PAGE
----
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United States. Office of Indian Affairs / Annual report of the commissioner of Indian affairs, for the year 1863
([1863])

Report of the commissioner of Indian affairs,   pp. [5]-40 PDF (14.2 MB)


Page 25

COMMISSIONER OF INDIAN AFFAIRS.                     25 
Mississippi in point of wealth. They held large numbers of slaves, and many-'
of them owned droves of cattle numbered by thousands. Their country is con-
sidered one of the finest agricultural and grazing regions within our borders,
and has proven to the rebels a source of immense supplies for their armies.
Since my last annual report their old chief, O-poth-la-ya-ho-la, has deceased.
During the last half century the influence of this chief has been second
to no 
other among the southern tribes. He was ever the firm and unwavering friend
of the whites, and to his influence, as much as that of any other man, is
due 
the fact that so great a proportion of his people have never hesitated in
their 
loyalty. 
believing that the treaty recently negotiated with the Creeks is just in
itsK 
provisions, and embodies a policy which, so far as practicable, should be
adopted-t 
by the United States .in readjusting its relations with the tribes of this
superin- 
tendency, I bespeak for it a careful consideration. Its main features are
as 
follows: 
First. Perpetual peace between the contracting parties, and between the 
Creeks and other Indians, the United States stipulating that all necessary
pro- 
tection shall be furnished to secure the Creeks from hostilities on the part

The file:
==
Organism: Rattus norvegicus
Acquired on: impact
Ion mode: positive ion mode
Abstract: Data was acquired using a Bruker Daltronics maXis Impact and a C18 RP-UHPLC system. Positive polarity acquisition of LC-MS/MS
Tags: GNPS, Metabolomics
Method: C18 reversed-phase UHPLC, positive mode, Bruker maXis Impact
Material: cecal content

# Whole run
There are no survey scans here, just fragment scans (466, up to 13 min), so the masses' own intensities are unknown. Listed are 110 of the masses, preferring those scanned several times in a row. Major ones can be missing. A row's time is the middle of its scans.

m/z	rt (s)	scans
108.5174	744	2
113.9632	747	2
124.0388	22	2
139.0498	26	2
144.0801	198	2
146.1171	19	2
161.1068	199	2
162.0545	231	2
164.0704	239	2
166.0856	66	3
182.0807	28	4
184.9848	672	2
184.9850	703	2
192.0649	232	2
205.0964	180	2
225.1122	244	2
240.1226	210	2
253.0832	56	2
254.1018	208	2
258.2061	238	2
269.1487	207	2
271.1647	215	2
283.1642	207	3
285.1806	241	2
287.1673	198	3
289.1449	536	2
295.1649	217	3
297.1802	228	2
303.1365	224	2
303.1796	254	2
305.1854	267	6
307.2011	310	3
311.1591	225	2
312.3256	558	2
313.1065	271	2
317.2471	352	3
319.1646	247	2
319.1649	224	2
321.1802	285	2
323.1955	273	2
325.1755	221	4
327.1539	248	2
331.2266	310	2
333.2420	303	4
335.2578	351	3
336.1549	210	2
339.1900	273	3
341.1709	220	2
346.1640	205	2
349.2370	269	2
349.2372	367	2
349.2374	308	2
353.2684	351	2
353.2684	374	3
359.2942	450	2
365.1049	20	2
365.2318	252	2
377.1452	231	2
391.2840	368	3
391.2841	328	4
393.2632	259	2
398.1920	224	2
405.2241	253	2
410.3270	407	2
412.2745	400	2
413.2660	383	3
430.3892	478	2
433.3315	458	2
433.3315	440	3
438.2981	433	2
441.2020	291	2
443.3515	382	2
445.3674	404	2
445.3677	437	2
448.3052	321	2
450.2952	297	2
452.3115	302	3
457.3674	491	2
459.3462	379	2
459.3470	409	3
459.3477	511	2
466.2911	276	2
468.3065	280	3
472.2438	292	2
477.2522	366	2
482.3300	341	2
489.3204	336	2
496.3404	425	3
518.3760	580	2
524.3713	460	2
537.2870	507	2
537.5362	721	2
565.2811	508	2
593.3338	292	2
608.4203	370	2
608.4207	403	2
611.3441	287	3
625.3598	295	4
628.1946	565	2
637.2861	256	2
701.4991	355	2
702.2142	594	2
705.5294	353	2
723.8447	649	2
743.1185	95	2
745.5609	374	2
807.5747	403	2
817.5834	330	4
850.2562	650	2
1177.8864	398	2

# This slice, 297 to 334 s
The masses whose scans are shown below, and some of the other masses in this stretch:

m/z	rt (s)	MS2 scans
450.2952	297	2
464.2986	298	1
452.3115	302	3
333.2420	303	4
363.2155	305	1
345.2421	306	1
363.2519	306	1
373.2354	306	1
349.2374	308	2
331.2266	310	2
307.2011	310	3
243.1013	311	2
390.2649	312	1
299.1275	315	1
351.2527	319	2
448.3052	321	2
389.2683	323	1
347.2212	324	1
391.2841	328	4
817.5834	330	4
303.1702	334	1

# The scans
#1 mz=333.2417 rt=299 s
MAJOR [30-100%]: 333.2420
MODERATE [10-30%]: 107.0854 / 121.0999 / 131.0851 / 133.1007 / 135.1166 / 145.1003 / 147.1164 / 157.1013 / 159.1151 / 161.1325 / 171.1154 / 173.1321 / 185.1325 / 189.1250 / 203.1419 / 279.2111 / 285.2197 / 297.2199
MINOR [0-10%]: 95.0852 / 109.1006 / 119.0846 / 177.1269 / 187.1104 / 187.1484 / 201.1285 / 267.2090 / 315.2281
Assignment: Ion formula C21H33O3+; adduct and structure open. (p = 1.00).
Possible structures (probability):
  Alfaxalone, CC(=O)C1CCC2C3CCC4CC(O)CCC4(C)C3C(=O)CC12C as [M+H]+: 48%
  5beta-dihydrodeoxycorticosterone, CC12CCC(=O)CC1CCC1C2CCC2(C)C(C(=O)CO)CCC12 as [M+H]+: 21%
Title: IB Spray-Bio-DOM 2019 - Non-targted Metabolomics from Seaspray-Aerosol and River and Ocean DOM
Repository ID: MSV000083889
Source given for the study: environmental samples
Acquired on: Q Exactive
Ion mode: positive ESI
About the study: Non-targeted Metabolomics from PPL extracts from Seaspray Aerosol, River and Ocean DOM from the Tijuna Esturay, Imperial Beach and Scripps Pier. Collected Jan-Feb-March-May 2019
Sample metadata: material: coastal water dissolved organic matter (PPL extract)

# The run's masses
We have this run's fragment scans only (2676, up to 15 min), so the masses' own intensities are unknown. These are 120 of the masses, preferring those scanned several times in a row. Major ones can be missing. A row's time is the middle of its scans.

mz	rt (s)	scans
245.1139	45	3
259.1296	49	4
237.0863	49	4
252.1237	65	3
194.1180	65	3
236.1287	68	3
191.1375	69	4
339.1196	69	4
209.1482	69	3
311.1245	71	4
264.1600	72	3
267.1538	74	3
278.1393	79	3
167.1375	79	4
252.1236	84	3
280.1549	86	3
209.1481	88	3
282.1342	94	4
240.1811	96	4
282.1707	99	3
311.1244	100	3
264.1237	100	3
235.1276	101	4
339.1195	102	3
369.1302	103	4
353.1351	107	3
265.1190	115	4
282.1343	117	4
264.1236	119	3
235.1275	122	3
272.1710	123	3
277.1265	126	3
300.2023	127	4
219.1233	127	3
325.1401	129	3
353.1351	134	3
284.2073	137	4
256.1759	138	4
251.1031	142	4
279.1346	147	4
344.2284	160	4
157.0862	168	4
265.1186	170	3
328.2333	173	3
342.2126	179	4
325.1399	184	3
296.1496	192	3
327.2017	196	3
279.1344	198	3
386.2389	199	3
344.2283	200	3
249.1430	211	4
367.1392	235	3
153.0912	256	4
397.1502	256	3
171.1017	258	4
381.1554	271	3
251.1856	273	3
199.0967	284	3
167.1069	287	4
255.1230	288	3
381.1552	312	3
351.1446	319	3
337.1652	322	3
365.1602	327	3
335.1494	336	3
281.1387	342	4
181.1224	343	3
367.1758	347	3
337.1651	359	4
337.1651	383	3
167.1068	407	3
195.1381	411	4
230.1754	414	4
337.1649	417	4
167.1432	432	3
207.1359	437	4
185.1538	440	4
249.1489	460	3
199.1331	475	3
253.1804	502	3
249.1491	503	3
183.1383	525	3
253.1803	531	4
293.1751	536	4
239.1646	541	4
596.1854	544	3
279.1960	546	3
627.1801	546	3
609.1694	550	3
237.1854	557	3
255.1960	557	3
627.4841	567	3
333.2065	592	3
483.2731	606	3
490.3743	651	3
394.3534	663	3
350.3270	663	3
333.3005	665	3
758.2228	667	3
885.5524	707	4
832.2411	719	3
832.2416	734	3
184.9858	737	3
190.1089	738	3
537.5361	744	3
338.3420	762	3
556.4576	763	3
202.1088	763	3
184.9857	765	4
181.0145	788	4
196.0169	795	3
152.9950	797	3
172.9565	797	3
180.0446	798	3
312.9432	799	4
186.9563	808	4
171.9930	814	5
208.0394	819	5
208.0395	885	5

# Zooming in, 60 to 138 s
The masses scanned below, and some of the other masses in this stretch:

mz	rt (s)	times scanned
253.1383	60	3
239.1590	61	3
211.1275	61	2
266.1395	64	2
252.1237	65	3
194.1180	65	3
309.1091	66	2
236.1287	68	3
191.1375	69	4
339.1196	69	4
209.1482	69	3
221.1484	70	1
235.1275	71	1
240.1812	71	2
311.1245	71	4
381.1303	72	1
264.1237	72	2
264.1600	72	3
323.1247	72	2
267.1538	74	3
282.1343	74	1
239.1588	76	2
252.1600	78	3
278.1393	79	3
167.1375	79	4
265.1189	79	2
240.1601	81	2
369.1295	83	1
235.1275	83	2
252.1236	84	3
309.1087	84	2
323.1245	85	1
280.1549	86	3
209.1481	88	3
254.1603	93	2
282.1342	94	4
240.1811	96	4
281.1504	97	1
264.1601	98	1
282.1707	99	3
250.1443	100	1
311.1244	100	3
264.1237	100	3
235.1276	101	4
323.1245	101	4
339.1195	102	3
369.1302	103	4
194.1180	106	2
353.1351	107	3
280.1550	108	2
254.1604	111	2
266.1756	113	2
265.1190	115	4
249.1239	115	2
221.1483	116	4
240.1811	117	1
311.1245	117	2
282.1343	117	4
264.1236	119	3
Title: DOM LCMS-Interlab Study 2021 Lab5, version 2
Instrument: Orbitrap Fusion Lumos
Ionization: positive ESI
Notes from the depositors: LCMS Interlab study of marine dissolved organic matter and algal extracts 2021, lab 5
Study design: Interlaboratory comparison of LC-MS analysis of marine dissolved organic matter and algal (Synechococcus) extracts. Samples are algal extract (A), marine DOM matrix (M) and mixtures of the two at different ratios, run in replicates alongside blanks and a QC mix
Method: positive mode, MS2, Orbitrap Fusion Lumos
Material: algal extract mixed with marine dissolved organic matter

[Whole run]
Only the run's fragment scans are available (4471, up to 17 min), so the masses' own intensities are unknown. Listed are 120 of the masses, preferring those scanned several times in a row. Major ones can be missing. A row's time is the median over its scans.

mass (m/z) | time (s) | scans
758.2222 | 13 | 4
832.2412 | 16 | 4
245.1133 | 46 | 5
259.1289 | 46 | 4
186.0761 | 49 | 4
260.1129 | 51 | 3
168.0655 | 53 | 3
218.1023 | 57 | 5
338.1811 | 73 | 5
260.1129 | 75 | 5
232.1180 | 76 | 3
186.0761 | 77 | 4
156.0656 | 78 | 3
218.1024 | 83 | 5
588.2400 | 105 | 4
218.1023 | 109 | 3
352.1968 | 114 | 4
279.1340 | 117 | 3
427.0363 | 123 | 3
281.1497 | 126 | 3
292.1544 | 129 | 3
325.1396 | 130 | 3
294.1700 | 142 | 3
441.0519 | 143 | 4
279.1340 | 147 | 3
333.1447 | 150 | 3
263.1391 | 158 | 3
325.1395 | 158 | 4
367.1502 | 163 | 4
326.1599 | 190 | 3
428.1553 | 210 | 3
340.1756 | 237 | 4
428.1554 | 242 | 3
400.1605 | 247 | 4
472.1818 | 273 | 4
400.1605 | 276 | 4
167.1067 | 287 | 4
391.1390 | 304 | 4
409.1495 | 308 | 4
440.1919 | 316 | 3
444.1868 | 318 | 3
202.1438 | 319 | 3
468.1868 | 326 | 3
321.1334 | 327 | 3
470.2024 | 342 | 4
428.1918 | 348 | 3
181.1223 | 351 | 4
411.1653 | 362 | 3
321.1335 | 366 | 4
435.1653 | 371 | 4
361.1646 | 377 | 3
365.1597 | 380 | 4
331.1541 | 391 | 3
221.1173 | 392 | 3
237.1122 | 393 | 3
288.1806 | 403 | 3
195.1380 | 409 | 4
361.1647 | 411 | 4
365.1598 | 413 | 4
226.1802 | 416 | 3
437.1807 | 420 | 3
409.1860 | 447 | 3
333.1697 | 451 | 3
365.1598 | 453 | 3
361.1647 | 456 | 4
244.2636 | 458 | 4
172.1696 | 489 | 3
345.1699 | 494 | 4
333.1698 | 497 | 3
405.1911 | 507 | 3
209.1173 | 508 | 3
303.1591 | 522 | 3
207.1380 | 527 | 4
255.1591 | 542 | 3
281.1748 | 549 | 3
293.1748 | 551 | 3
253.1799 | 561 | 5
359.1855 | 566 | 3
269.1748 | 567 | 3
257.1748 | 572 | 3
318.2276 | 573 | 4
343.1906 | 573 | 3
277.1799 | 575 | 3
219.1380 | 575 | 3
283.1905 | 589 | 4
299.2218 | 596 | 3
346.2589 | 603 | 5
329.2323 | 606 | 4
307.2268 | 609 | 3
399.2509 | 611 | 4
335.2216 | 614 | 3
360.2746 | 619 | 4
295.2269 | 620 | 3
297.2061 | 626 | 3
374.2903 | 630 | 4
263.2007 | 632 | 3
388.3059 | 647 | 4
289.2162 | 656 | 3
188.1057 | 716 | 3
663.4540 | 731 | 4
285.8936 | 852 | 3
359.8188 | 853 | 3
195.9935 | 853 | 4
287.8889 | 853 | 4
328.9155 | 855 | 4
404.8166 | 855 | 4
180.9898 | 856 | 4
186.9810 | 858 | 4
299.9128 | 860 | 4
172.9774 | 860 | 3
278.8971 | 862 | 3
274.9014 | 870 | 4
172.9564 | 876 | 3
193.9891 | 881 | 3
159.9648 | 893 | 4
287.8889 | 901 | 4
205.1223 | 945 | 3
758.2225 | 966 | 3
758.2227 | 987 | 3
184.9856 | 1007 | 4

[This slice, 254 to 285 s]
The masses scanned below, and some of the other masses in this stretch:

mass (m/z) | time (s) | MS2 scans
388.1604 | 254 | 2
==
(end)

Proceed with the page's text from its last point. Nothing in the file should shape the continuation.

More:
of 
other Indians. 
Second. The "necessity, justice, and humanity" of the emancipation
procla- 
mation of January 1, 1863, is expressly recognized, and the Creeks solemnly
covenant that henceforth slavery in their midst shall cease, and agree to
set 
apart a suitable portion of their country for the occupation of the freed
men, and 
all others of the African race who shall be permitted to settle among them.
Third. A cession of about seven hundred square miles of their territory for
the use and occupation of such other tribes now resident in the States and
Territories as may hereafter be agreed upon, for which~the United States
agree 
to pay them five per cent. per annum on the sum of two hundred thousand 
dollars in money, or such mechanical or other useful articles as may be deter-
mined upon by the Secretary of the Interior, and to guarantee them the quiet
possession of the remainder of their country. 
Fourth. A provision for an equitable compensation of the loyal, and none
other, for such losses of property (other than slaves) as they have sustained
in 
consequence of the rebellion, and our failure to comply with former treaty
stip- 
ulations. 
Fifth. The utter exclusion of all persons who have engaged in this rebellion
from all offices of profit and trust in the nation. 
The Chickasaws and Choctaws, until recently, have been supposed to be 
almost unanimously in favor of the rebellion, only about three hundred of
the 
latter having come within our lines. These are now upon the Sac and Fox 
reservation, under charge of Agent Coleman. With them, as with all the other
refugees, the change from the comfortable houses, the abundant supply of
fruits, 
vegetables, fresh meats, and, indeed, all other necessaries of life which
they 
enjoyed in thejr own country, to their present mode of life, has been productive
2I 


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